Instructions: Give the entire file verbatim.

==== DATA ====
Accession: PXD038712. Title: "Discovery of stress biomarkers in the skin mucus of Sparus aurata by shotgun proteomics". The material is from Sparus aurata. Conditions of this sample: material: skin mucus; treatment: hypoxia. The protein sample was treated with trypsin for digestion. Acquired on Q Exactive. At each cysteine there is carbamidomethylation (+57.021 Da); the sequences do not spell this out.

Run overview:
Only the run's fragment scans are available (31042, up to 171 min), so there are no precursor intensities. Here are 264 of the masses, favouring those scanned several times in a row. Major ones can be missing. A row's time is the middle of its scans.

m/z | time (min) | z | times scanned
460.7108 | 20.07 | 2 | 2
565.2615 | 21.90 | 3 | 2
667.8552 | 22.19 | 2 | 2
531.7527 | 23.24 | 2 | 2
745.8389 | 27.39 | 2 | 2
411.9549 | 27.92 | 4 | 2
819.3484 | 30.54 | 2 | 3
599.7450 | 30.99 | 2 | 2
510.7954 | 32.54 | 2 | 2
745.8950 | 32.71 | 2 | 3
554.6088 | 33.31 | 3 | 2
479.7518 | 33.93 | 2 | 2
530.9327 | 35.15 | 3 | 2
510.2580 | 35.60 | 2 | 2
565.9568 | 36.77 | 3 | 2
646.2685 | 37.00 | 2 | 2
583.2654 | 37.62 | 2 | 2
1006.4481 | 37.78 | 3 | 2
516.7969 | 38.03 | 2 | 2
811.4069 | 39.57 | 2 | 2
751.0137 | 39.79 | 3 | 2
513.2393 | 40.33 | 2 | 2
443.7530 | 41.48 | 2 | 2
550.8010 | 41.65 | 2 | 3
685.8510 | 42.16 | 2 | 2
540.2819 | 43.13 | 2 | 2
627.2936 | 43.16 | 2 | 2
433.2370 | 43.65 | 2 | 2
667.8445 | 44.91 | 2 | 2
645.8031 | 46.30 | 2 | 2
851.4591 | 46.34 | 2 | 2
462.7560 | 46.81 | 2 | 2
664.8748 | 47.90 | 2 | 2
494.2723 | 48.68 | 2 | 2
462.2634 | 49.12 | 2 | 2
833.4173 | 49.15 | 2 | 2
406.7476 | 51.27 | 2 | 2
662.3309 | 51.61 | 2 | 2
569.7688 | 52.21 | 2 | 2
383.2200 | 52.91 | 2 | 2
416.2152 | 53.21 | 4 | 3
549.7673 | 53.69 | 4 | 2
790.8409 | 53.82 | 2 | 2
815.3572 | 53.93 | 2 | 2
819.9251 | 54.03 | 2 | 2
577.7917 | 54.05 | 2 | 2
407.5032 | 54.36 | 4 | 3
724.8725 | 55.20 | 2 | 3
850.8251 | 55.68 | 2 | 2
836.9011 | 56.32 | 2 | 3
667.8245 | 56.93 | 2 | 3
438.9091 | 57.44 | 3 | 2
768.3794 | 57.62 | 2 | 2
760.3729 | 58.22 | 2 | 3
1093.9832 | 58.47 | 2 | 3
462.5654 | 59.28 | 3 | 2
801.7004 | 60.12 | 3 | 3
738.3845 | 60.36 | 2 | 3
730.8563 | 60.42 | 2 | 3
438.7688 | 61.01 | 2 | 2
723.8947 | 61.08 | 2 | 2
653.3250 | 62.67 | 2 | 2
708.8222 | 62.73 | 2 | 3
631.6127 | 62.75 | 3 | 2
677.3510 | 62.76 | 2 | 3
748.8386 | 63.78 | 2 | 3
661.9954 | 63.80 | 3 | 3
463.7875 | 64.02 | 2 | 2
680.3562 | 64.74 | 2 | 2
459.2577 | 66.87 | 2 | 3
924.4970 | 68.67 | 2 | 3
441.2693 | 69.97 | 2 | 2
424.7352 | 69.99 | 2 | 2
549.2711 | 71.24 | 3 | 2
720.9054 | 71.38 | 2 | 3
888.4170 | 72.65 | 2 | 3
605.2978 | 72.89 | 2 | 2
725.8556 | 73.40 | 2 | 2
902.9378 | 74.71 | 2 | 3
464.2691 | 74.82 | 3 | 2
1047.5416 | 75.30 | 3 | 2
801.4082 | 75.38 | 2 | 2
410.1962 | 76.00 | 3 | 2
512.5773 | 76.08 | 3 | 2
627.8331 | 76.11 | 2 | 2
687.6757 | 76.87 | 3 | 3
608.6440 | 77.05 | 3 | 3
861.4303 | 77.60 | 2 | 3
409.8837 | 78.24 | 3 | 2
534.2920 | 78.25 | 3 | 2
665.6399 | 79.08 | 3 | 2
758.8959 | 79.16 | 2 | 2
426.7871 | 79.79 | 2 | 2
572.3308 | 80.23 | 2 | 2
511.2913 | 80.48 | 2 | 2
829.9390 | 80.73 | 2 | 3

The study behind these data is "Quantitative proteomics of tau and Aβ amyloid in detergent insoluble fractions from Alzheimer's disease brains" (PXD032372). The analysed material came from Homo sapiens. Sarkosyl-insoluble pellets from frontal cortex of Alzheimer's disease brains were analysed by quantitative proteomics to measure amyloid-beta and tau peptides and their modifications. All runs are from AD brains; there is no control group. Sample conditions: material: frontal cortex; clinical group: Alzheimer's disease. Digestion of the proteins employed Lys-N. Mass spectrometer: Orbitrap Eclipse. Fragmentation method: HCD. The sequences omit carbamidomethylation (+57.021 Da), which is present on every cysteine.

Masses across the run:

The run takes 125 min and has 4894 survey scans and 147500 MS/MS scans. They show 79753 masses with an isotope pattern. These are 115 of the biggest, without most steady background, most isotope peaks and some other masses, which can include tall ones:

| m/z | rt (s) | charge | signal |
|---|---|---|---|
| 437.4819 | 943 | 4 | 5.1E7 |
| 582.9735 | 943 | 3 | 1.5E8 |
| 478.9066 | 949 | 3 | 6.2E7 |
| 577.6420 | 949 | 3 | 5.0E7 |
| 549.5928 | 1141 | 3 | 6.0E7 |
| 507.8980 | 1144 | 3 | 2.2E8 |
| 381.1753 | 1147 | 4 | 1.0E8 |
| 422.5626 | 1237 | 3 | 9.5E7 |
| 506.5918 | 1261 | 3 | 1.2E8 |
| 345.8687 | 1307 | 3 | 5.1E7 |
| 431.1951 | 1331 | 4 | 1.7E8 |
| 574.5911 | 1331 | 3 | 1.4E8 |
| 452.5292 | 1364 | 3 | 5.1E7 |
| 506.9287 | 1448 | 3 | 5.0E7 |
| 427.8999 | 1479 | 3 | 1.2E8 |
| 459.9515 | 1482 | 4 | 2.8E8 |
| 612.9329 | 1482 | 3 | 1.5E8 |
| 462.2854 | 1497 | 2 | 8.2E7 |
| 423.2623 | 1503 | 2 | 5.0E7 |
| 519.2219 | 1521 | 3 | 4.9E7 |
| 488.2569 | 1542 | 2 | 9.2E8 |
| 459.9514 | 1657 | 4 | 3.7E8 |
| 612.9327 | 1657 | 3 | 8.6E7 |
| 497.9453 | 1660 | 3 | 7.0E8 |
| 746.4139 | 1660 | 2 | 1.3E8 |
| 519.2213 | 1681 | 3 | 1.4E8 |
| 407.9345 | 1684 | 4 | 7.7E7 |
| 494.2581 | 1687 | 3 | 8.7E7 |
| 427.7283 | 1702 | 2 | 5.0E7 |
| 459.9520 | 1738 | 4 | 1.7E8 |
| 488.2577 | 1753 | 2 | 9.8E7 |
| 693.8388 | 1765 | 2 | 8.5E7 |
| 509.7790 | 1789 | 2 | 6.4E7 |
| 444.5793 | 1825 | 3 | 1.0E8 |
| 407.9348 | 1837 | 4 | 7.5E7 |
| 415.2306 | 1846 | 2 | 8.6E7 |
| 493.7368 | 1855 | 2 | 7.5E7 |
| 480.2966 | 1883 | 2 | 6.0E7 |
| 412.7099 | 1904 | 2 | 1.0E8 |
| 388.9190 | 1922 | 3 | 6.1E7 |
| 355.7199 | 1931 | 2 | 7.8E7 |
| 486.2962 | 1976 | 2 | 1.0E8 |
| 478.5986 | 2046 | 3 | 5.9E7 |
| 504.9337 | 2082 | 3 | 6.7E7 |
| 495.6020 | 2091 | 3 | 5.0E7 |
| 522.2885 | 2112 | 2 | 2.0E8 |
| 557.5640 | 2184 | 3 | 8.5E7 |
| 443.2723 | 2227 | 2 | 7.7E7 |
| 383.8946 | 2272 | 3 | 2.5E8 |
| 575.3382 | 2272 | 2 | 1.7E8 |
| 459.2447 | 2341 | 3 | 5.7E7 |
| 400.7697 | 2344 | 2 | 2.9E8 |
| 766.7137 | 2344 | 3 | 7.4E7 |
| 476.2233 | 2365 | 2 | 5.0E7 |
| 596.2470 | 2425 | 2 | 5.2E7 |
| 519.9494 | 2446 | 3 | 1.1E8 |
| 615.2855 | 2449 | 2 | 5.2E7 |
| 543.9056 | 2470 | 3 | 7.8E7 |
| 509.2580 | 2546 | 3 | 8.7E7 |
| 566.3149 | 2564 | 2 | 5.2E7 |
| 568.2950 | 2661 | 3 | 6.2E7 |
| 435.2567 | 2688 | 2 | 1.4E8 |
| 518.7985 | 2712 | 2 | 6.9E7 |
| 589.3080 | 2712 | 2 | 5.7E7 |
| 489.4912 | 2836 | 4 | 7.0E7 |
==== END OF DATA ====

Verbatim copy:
Accession: PXD038712. Title: "Discovery of stress biomarkers in the skin mucus of Sparus aurata by shotgun proteomics". The material is from Sparus aurata. Conditions of this sample: material: skin mucus; treatment: hypoxia. The protein sample was treated with trypsin for digestion. Acquired on Q Exactive. At each cysteine there is carbamidomethylation (+57.021 Da); the sequences do not spell this out.

Run overview:
Only the run's fragment scans are available (31042, up to 171 min), so there are no precursor intensities. Here are 264 of the masses, favouring those scanned several times in a row. Major ones can be missing. A row's time is the middle of its scans.

m/z | time (min) | z | times scanned
460.7108 | 20.07 | 2 | 2
565.2615 | 21.90 | 3 | 2
667.8552 | 22.19 | 2 | 2
531.7527 | 23.24 | 2 | 2
745.8389 | 27.39 | 2 | 2
411.9549 | 27.92 | 4 | 2
819.3484 | 30.54 | 2 | 3
599.7450 | 30.99 | 2 | 2
510.7954 | 32.54 | 2 | 2
745.8950 | 32.71 | 2 | 3
554.6088 | 33.31 | 3 | 2
479.7518 | 33.93 | 2 | 2
530.9327 | 35.15 | 3 | 2
510.2580 | 35.60 | 2 | 2
565.9568 | 36.77 | 3 | 2
646.2685 | 37.00 | 2 | 2
583.2654 | 37.62 | 2 | 2
1006.4481 | 37.78 | 3 | 2
516.7969 | 38.03 | 2 | 2
811.4069 | 39.57 | 2 | 2
751.0137 | 39.79 | 3 | 2
513.2393 | 40.33 | 2 | 2
443.7530 | 41.48 | 2 | 2
550.8010 | 41.65 | 2 | 3
685.8510 | 42.16 | 2 | 2
540.2819 | 43.13 | 2 | 2
627.2936 | 43.16 | 2 | 2
433.2370 | 43.65 | 2 | 2
667.8445 | 44.91 | 2 | 2
645.8031 | 46.30 | 2 | 2
851.4591 | 46.34 | 2 | 2
462.7560 | 46.81 | 2 | 2
664.8748 | 47.90 | 2 | 2
494.2723 | 48.68 | 2 | 2
462.2634 | 49.12 | 2 | 2
833.4173 | 49.15 | 2 | 2
406.7476 | 51.27 | 2 | 2
662.3309 | 51.61 | 2 | 2
569.7688 | 52.21 | 2 | 2
383.2200 | 52.91 | 2 | 2
416.2152 | 53.21 | 4 | 3
549.7673 | 53.69 | 4 | 2
790.8409 | 53.82 | 2 | 2
815.3572 | 53.93 | 2 | 2
819.9251 | 54.03 | 2 | 2
577.7917 | 54.05 | 2 | 2
407.5032 | 54.36 | 4 | 3
724.8725 | 55.20 | 2 | 3
850.8251 | 55.68 | 2 | 2
836.9011 | 56.32 | 2 | 3
667.8245 | 56.93 | 2 | 3
438.9091 | 57.44 | 3 | 2
768.3794 | 57.62 | 2 | 2
760.3729 | 58.22 | 2 | 3
1093.9832 | 58.47 | 2 | 3
462.5654 | 59.28 | 3 | 2
801.7004 | 60.12 | 3 | 3
738.3845 | 60.36 | 2 | 3
730.8563 | 60.42 | 2 | 3
438.7688 | 61.01 | 2 | 2
723.8947 | 61.08 | 2 | 2
653.3250 | 62.67 | 2 | 2
708.8222 | 62.73 | 2 | 3
631.6127 | 62.75 | 3 | 2
677.3510 | 62.76 | 2 | 3
748.8386 | 63.78 | 2 | 3
661.9954 | 63.80 | 3 | 3
463.7875 | 64.02 | 2 | 2
680.3562 | 64.74 | 2 | 2
459.2577 | 66.87 | 2 | 3
924.4970 | 68.67 | 2 | 3
441.2693 | 69.97 | 2 | 2
424.7352 | 69.99 | 2 | 2
549.2711 | 71.24 | 3 | 2
720.9054 | 71.38 | 2 | 3
888.4170 | 72.65 | 2 | 3
605.2978 | 72.89 | 2 | 2
725.8556 | 73.40 | 2 | 2
902.9378 | 74.71 | 2 | 3
464.2691 | 74.82 | 3 | 2
1047.5416 | 75.30 | 3 | 2
801.4082 | 75.38 | 2 | 2
410.1962 | 76.00 | 3 | 2
512.5773 | 76.08 | 3 | 2
627.8331 | 76.11 | 2 | 2
687.6757 | 76.87 | 3 | 3
608.6440 | 77.05 | 3 | 3
861.4303 | 77.60 | 2 | 3
409.8837 | 78.24 | 3 | 2
534.2920 | 78.25 | 3 | 2
665.6399 | 79.08 | 3 | 2
758.8959 | 79.16 | 2 | 2
426.7871 | 79.79 | 2 | 2
572.3308 | 80.23 | 2 | 2
511.2913 | 80.48 | 2 | 2
829.9390 | 80.73 | 2 | 3

The study behind these data is "Quantitative proteomics of tau and Aβ amyloid in detergent insoluble fractions from Alzheimer's disease brains" (PXD032372). The analysed material came from Homo sapiens. Sarkosyl-insoluble pellets from frontal cortex of Alzheimer's disease brains were analysed by quantitative proteomics to measure amyloid-beta and tau peptides and their modifications. All runs are from AD brains; there is no control group. Sample conditions: material: frontal cortex; clinical group: Alzheimer's disease. Digestion of the proteins employed Lys-N. Mass spectrometer: Orbitrap Eclipse. Fragmentation method: HCD. The sequences omit carbamidomethylation (+57.021 Da), which is present on every cysteine.

Masses across the run:

The run takes 125 min and has 4894 survey scans and 147500 MS/MS scans. They show 79753 masses with an isotope pattern. These are 115 of the biggest, without most steady background, most isotope peaks and some other masses, which can include tall ones:

| m/z | rt (s) | charge | signal |
|---|---|---|---|
| 437.4819 | 943 | 4 | 5.1E7 |
| 582.9735 | 943 | 3 | 1.5E8 |
| 478.9066 | 949 | 3 | 6.2E7 |
| 577.6420 | 949 | 3 | 5.0E7 |
| 549.5928 | 1141 | 3 | 6.0E7 |
| 507.8980 | 1144 | 3 | 2.2E8 |
| 381.1753 | 1147 | 4 | 1.0E8 |
| 422.5626 | 1237 | 3 | 9.5E7 |
| 506.5918 | 1261 | 3 | 1.2E8 |
| 345.8687 | 1307 | 3 | 5.1E7 |
| 431.1951 | 1331 | 4 | 1.7E8 |
| 574.5911 | 1331 | 3 | 1.4E8 |
| 452.5292 | 1364 | 3 | 5.1E7 |
| 506.9287 | 1448 | 3 | 5.0E7 |
| 427.8999 | 1479 | 3 | 1.2E8 |
| 459.9515 | 1482 | 4 | 2.8E8 |
| 612.9329 | 1482 | 3 | 1.5E8 |
| 462.2854 | 1497 | 2 | 8.2E7 |
| 423.2623 | 1503 | 2 | 5.0E7 |
| 519.2219 | 1521 | 3 | 4.9E7 |
| 488.2569 | 1542 | 2 | 9.2E8 |
| 459.9514 | 1657 | 4 | 3.7E8 |
| 612.9327 | 1657 | 3 | 8.6E7 |
| 497.9453 | 1660 | 3 | 7.0E8 |
| 746.4139 | 1660 | 2 | 1.3E8 |
| 519.2213 | 1681 | 3 | 1.4E8 |
| 407.9345 | 1684 | 4 | 7.7E7 |
| 494.2581 | 1687 | 3 | 8.7E7 |
| 427.7283 | 1702 | 2 | 5.0E7 |
| 459.9520 | 1738 | 4 | 1.7E8 |
| 488.2577 | 1753 | 2 | 9.8E7 |
| 693.8388 | 1765 | 2 | 8.5E7 |
| 509.7790 | 1789 | 2 | 6.4E7 |
| 444.5793 | 1825 | 3 | 1.0E8 |
| 407.9348 | 1837 | 4 | 7.5E7 |
| 415.2306 | 1846 | 2 | 8.6E7 |
| 493.7368 | 1855 | 2 | 7.5E7 |
| 480.2966 | 1883 | 2 | 6.0E7 |
| 412.7099 | 1904 | 2 | 1.0E8 |
| 388.9190 | 1922 | 3 | 6.1E7 |
| 355.7199 | 1931 | 2 | 7.8E7 |
| 486.2962 | 1976 | 2 | 1.0E8 |
| 478.5986 | 2046 | 3 | 5.9E7 |
| 504.9337 | 2082 | 3 | 6.7E7 |
| 495.6020 | 2091 | 3 | 5.0E7 |
| 522.2885 | 2112 | 2 | 2.0E8 |
| 557.5640 | 2184 | 3 | 8.5E7 |
| 443.2723 | 2227 | 2 | 7.7E7 |
| 383.8946 | 2272 | 3 | 2.5E8 |
| 575.3382 | 2272 | 2 | 1.7E8 |
| 459.2447 | 2341 | 3 | 5.7E7 |
| 400.7697 | 2344 | 2 | 2.9E8 |
| 766.7137 | 2344 | 3 | 7.4E7 |
| 476.2233 | 2365 | 2 | 5.0E7 |
| 596.2470 | 2425 | 2 | 5.2E7 |
| 519.9494 | 2446 | 3 | 1.1E8 |
| 615.2855 | 2449 | 2 | 5.2E7 |
| 543.9056 | 2470 | 3 | 7.8E7 |
| 509.2580 | 2546 | 3 | 8.7E7 |
| 566.3149 | 2564 | 2 | 5.2E7 |
| 568.2950 | 2661 | 3 | 6.2E7 |
| 435.2567 | 2688 | 2 | 1.4E8 |
| 518.7985 | 2712 | 2 | 6.9E7 |
| 589.3080 | 2712 | 2 | 5.7E7 |
| 489.4912 | 2836 | 4 | 7.0E7 |